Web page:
Note that we can use R functions inside R functions (even the same function). If we look carefully at the second argument above, we can see that c(4,4,4,4,4) is just the number 4 replicated 5 times. This could be written rep(4,5). This kind of thing happens a lot (where you want to replicate each thing a set the same number of times each) and so rep also has an argument called each that allows you to specify how many times each element in the first argument should be replicated. Therefore, alternatives to the above code is:

district.a <- rep(1:5, rep(4, 5))

# OR

district.b <- rep(1:5, each = 4)

district.a
##  [1] 1 1 1 1 2 2 2 2 3 3 3 3 4 4 4 4 5 5 5 5
district.b
##  [1] 1 1 1 1 2 2 2 2 3 3 3 3 4 4 4 4 5 5 5 5

Now let’s look at the Season variable. The season variable is slightly different to the district variable in that Season has character values (words/letters, not numbers). This is not a major problem in R. However, to handle this type of variable we need to introduce another function called factor(). The factor() function is the way we tell R that a variable is categorical. Categorical variables do not necessarily have to have character values (District is also a categorical variable, for example), but any variable that has character values is categorical.

Entering character data into R is simple: we treat it like normal data but we put each value in quotes:

seasons <- c("Winter", "Spring", "Summer", "Autumn")
seasons
## [1] "Winter" "Spring" "Summer" "Autumn"

Note the way the Season data appears in the table – the above character sequence appears once for each of the 5 rows (remember, we entered the rain data on a row by row basis). Therefore, we need to replicate this entire sequence 5 times.

season <- factor(rep(seasons, 5))
season
##  [1] Winter Spring Summer Autumn Winter Spring Summer Autumn Winter Spring
## [11] Summer Autumn Winter Spring Summer Autumn Winter Spring Summer Autumn
## Levels: Autumn Spring Summer Winter

This new variable season is a factor, and it replicates the character variable seasons 5 times. Factors have levels. Levels are just the names of the categories that make up the factor. R list levels in alpha-numeric order.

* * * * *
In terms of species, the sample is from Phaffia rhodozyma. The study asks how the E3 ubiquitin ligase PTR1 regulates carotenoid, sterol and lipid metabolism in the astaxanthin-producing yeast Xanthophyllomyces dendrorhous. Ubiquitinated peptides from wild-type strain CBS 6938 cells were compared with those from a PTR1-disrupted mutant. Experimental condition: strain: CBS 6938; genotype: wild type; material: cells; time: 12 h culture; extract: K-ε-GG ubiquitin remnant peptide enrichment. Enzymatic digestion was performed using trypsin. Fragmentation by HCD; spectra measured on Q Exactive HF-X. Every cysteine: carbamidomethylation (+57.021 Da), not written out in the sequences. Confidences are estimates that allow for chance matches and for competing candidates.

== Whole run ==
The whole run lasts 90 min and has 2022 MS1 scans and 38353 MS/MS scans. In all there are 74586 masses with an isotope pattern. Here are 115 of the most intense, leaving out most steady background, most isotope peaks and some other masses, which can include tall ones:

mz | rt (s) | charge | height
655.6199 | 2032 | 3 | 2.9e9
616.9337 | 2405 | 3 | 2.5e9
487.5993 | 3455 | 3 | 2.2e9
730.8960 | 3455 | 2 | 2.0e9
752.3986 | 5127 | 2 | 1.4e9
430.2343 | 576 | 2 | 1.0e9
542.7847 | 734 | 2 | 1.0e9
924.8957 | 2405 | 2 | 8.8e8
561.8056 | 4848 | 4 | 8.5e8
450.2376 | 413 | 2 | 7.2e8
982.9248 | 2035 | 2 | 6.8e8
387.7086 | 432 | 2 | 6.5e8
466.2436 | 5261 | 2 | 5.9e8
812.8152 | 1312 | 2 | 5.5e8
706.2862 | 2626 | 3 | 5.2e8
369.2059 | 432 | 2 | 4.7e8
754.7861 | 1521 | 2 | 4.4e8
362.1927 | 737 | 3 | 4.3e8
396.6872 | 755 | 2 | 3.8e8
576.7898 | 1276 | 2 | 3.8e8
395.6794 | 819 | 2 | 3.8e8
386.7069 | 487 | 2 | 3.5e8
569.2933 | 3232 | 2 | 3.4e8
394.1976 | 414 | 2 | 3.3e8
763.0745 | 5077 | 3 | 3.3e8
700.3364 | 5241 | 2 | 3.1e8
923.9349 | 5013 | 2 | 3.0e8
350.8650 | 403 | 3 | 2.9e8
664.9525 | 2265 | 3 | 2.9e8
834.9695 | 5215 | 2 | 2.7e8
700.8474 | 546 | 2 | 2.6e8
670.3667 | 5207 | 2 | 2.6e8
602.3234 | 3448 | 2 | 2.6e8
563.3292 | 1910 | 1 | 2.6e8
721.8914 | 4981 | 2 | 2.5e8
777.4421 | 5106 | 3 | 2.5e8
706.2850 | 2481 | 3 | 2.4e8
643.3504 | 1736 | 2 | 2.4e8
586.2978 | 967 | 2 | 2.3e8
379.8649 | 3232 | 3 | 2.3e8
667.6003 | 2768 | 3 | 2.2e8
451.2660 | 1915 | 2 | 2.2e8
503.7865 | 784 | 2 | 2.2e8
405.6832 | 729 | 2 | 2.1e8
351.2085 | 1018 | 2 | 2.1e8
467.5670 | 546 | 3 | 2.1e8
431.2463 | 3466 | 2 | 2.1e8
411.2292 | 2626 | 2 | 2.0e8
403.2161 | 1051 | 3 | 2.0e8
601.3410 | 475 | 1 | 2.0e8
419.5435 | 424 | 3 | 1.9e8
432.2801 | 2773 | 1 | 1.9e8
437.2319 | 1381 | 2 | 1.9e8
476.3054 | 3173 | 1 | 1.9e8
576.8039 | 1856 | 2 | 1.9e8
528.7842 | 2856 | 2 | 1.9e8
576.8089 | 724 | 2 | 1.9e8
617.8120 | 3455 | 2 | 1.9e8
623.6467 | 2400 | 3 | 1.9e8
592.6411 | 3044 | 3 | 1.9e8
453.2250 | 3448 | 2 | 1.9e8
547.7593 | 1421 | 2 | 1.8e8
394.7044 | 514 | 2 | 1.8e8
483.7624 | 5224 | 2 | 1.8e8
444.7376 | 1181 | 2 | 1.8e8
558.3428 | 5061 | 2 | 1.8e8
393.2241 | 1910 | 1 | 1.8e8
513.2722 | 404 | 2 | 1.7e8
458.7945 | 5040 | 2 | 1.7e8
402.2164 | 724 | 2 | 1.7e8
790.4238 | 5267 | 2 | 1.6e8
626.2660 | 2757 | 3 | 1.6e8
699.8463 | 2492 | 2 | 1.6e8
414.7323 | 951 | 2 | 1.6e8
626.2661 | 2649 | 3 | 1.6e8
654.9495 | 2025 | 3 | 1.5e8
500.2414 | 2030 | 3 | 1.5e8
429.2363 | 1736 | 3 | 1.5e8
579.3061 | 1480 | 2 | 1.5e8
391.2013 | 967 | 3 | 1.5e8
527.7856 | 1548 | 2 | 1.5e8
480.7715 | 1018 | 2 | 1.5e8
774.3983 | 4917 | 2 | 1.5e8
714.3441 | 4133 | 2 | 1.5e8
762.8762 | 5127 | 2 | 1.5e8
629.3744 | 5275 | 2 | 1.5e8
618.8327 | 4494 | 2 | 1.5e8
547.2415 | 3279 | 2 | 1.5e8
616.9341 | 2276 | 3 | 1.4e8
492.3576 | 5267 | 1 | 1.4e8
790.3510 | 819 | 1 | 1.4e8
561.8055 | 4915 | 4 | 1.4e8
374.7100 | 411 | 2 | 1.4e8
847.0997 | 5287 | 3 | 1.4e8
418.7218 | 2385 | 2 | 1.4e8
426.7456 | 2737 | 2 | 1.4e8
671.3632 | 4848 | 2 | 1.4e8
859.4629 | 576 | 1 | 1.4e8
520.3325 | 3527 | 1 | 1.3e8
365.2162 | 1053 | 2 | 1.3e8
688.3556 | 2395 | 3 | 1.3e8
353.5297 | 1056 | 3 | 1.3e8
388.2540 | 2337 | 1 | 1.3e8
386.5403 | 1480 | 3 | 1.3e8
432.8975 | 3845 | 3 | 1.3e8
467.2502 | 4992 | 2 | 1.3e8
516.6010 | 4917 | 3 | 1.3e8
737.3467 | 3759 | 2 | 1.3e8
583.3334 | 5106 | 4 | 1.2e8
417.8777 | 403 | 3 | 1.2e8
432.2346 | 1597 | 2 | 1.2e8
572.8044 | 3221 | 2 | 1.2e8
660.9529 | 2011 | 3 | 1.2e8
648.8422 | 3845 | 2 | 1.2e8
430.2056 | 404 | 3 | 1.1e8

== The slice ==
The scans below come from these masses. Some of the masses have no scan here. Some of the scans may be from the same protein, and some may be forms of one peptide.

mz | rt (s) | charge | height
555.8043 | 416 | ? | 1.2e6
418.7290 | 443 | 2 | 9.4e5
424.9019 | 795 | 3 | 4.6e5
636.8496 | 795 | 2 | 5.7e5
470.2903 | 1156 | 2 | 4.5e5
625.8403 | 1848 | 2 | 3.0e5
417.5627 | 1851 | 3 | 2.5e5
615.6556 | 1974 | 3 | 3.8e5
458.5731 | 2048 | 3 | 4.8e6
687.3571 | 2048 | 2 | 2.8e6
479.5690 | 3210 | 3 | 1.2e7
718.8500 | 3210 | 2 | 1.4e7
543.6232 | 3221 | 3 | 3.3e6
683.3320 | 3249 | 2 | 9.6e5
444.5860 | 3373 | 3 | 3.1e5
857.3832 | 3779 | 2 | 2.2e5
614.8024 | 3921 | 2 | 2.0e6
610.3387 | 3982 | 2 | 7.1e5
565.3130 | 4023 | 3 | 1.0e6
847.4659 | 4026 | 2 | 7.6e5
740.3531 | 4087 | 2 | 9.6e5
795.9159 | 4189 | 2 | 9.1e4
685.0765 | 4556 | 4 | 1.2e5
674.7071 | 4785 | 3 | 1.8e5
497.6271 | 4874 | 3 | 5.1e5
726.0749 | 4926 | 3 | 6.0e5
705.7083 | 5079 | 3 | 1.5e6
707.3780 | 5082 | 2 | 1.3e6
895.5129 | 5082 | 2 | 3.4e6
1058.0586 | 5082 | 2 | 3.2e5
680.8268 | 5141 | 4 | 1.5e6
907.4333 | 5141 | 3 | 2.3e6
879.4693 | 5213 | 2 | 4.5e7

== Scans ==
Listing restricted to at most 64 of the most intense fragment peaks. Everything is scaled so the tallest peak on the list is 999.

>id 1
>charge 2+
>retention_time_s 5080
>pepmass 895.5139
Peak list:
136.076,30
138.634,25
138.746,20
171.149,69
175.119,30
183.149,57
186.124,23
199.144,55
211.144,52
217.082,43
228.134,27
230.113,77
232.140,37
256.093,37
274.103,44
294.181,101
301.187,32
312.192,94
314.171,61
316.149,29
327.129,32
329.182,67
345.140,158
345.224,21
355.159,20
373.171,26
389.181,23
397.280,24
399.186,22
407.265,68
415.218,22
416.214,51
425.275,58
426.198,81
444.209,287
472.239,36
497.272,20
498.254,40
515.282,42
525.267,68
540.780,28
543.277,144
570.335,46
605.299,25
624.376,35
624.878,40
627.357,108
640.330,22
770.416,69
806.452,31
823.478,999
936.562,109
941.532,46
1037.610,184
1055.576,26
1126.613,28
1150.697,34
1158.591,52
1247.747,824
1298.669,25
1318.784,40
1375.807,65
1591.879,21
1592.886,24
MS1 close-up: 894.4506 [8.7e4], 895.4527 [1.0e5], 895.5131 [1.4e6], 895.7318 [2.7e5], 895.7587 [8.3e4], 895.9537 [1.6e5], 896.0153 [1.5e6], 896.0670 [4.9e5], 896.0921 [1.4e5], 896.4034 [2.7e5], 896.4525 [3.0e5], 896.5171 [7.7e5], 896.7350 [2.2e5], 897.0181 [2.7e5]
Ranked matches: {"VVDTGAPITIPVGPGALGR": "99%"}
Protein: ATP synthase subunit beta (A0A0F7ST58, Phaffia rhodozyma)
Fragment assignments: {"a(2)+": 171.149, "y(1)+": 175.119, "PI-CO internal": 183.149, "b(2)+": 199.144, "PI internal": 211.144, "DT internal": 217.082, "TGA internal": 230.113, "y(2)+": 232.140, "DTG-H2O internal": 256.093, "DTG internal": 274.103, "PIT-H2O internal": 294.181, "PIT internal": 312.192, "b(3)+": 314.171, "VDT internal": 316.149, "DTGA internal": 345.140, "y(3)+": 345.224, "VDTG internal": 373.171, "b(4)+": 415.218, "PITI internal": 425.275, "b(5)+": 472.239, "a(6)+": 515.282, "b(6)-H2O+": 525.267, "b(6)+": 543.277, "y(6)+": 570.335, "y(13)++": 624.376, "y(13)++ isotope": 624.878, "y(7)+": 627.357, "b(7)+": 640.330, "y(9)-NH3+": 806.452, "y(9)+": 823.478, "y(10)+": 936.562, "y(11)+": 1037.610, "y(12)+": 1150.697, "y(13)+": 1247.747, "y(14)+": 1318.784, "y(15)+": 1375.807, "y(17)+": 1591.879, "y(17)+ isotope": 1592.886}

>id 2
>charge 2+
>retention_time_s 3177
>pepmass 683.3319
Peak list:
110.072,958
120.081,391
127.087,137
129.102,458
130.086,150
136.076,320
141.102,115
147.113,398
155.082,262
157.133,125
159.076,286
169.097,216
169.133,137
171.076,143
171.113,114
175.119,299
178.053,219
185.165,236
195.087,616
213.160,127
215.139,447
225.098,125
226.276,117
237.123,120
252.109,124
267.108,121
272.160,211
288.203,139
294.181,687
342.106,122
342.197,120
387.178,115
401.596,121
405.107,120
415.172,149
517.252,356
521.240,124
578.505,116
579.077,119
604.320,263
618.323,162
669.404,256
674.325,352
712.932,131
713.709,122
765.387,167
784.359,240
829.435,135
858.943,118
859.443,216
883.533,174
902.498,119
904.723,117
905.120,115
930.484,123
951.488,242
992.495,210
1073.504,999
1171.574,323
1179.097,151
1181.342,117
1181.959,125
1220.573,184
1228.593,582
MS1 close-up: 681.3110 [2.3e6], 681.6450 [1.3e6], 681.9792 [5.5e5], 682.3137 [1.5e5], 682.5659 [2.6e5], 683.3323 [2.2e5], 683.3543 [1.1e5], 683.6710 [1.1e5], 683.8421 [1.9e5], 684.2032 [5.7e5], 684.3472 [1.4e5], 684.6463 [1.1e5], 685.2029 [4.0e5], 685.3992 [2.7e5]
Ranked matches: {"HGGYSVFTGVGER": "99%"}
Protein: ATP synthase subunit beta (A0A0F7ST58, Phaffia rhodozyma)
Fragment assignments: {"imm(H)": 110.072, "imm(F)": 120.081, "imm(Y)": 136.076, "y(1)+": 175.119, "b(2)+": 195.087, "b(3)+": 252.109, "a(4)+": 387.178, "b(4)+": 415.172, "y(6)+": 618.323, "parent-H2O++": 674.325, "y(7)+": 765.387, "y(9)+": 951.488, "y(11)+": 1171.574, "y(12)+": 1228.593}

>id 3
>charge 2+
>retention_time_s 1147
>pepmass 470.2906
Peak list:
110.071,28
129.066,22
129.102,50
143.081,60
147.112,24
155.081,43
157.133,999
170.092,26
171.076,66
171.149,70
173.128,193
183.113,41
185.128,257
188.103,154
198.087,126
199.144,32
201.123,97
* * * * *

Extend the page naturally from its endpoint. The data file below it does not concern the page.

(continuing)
Note we could have done all this at once using:

season <- factor(rep(c("Winter", "Spring", "Summer", "Autumn"), 5))
season
##  [1] Winter Spring Summer Autumn Winter Spring Summer Autumn Winter Spring
## [11] Summer Autumn Winter Spring Summer Autumn Winter Spring Summer Autumn
## Levels: Autumn Spring Summer Winter

Finally, remember we said District is also categorical (make sure you understand why). If you create a variable but forget to make it categorical at the time by using factor(), you can always come back and fix it:

district <- factor(district)
district
##  [1] 1 1 1 1 2 2 2 2 3 3 3 3 4 4 4 4 5 5 5 5
## Levels: 1 2 3 4 5

Now we have entered each variable into R manually, we can place them into their own data set. R calls data sets “data frames”. The function data.frame() lets you put your variables into a data set that you can call whatever you want:

rainfall.dat <- data.frame(district, season, rain)
rainfall.dat
##    district season rain
## 1         1 Winter   23
## 2         1 Spring  440
## 3         1 Summer  800
## 4         1 Autumn   80
## 5         2 Winter  250
## 6         2 Spring  500
## 7         2 Summer 1180
## 8         2 Autumn  200
## 9         3 Winter  120
## 10        3 Spring  400
## 11        3 Summer  420
## 12        3 Autumn  430
## 13        4 Winter   10
## 14        4 Spring   20
## 15        4 Summer   30
## 16        4 Autumn    5
## 17        5 Winter   60
## 18        5 Spring  200
## 19        5 Summer  250
## 20        5 Autumn  120

Once your variables are in a data frame (in this case in a data frame called rainfall.dat), R will keep them in that data frame. However, the variables are also individually just hanging around in the workspace, so we should clean up our mess (we can safely delete variables once we put them into a data frame). To see what is in our workspace we can use the function ls(), which lists the contents of the R workspace. The rm() function removes variables from the R workspace – use it cautiously!

ls()
##  [1] "district"       "district.a"     "district.b"     "hangover.model"
##  [5] "hangovers"      "hangovers.lsd"  "harv.model"     "harvester"
##  [9] "harvester.lsd"  "rain"           "rainfall"       "rainfall.dat"
## [13] "season"         "seasons"
rm(rain, district, district.a, district.b, seasons, season)
ls()
## [1] "hangover.model" "hangovers"      "hangovers.lsd"  "harv.model"
## [5] "harvester"      "harvester.lsd"  "rainfall"       "rainfall.dat"

### 2.2.2 Using R for Goodness of Fit Tests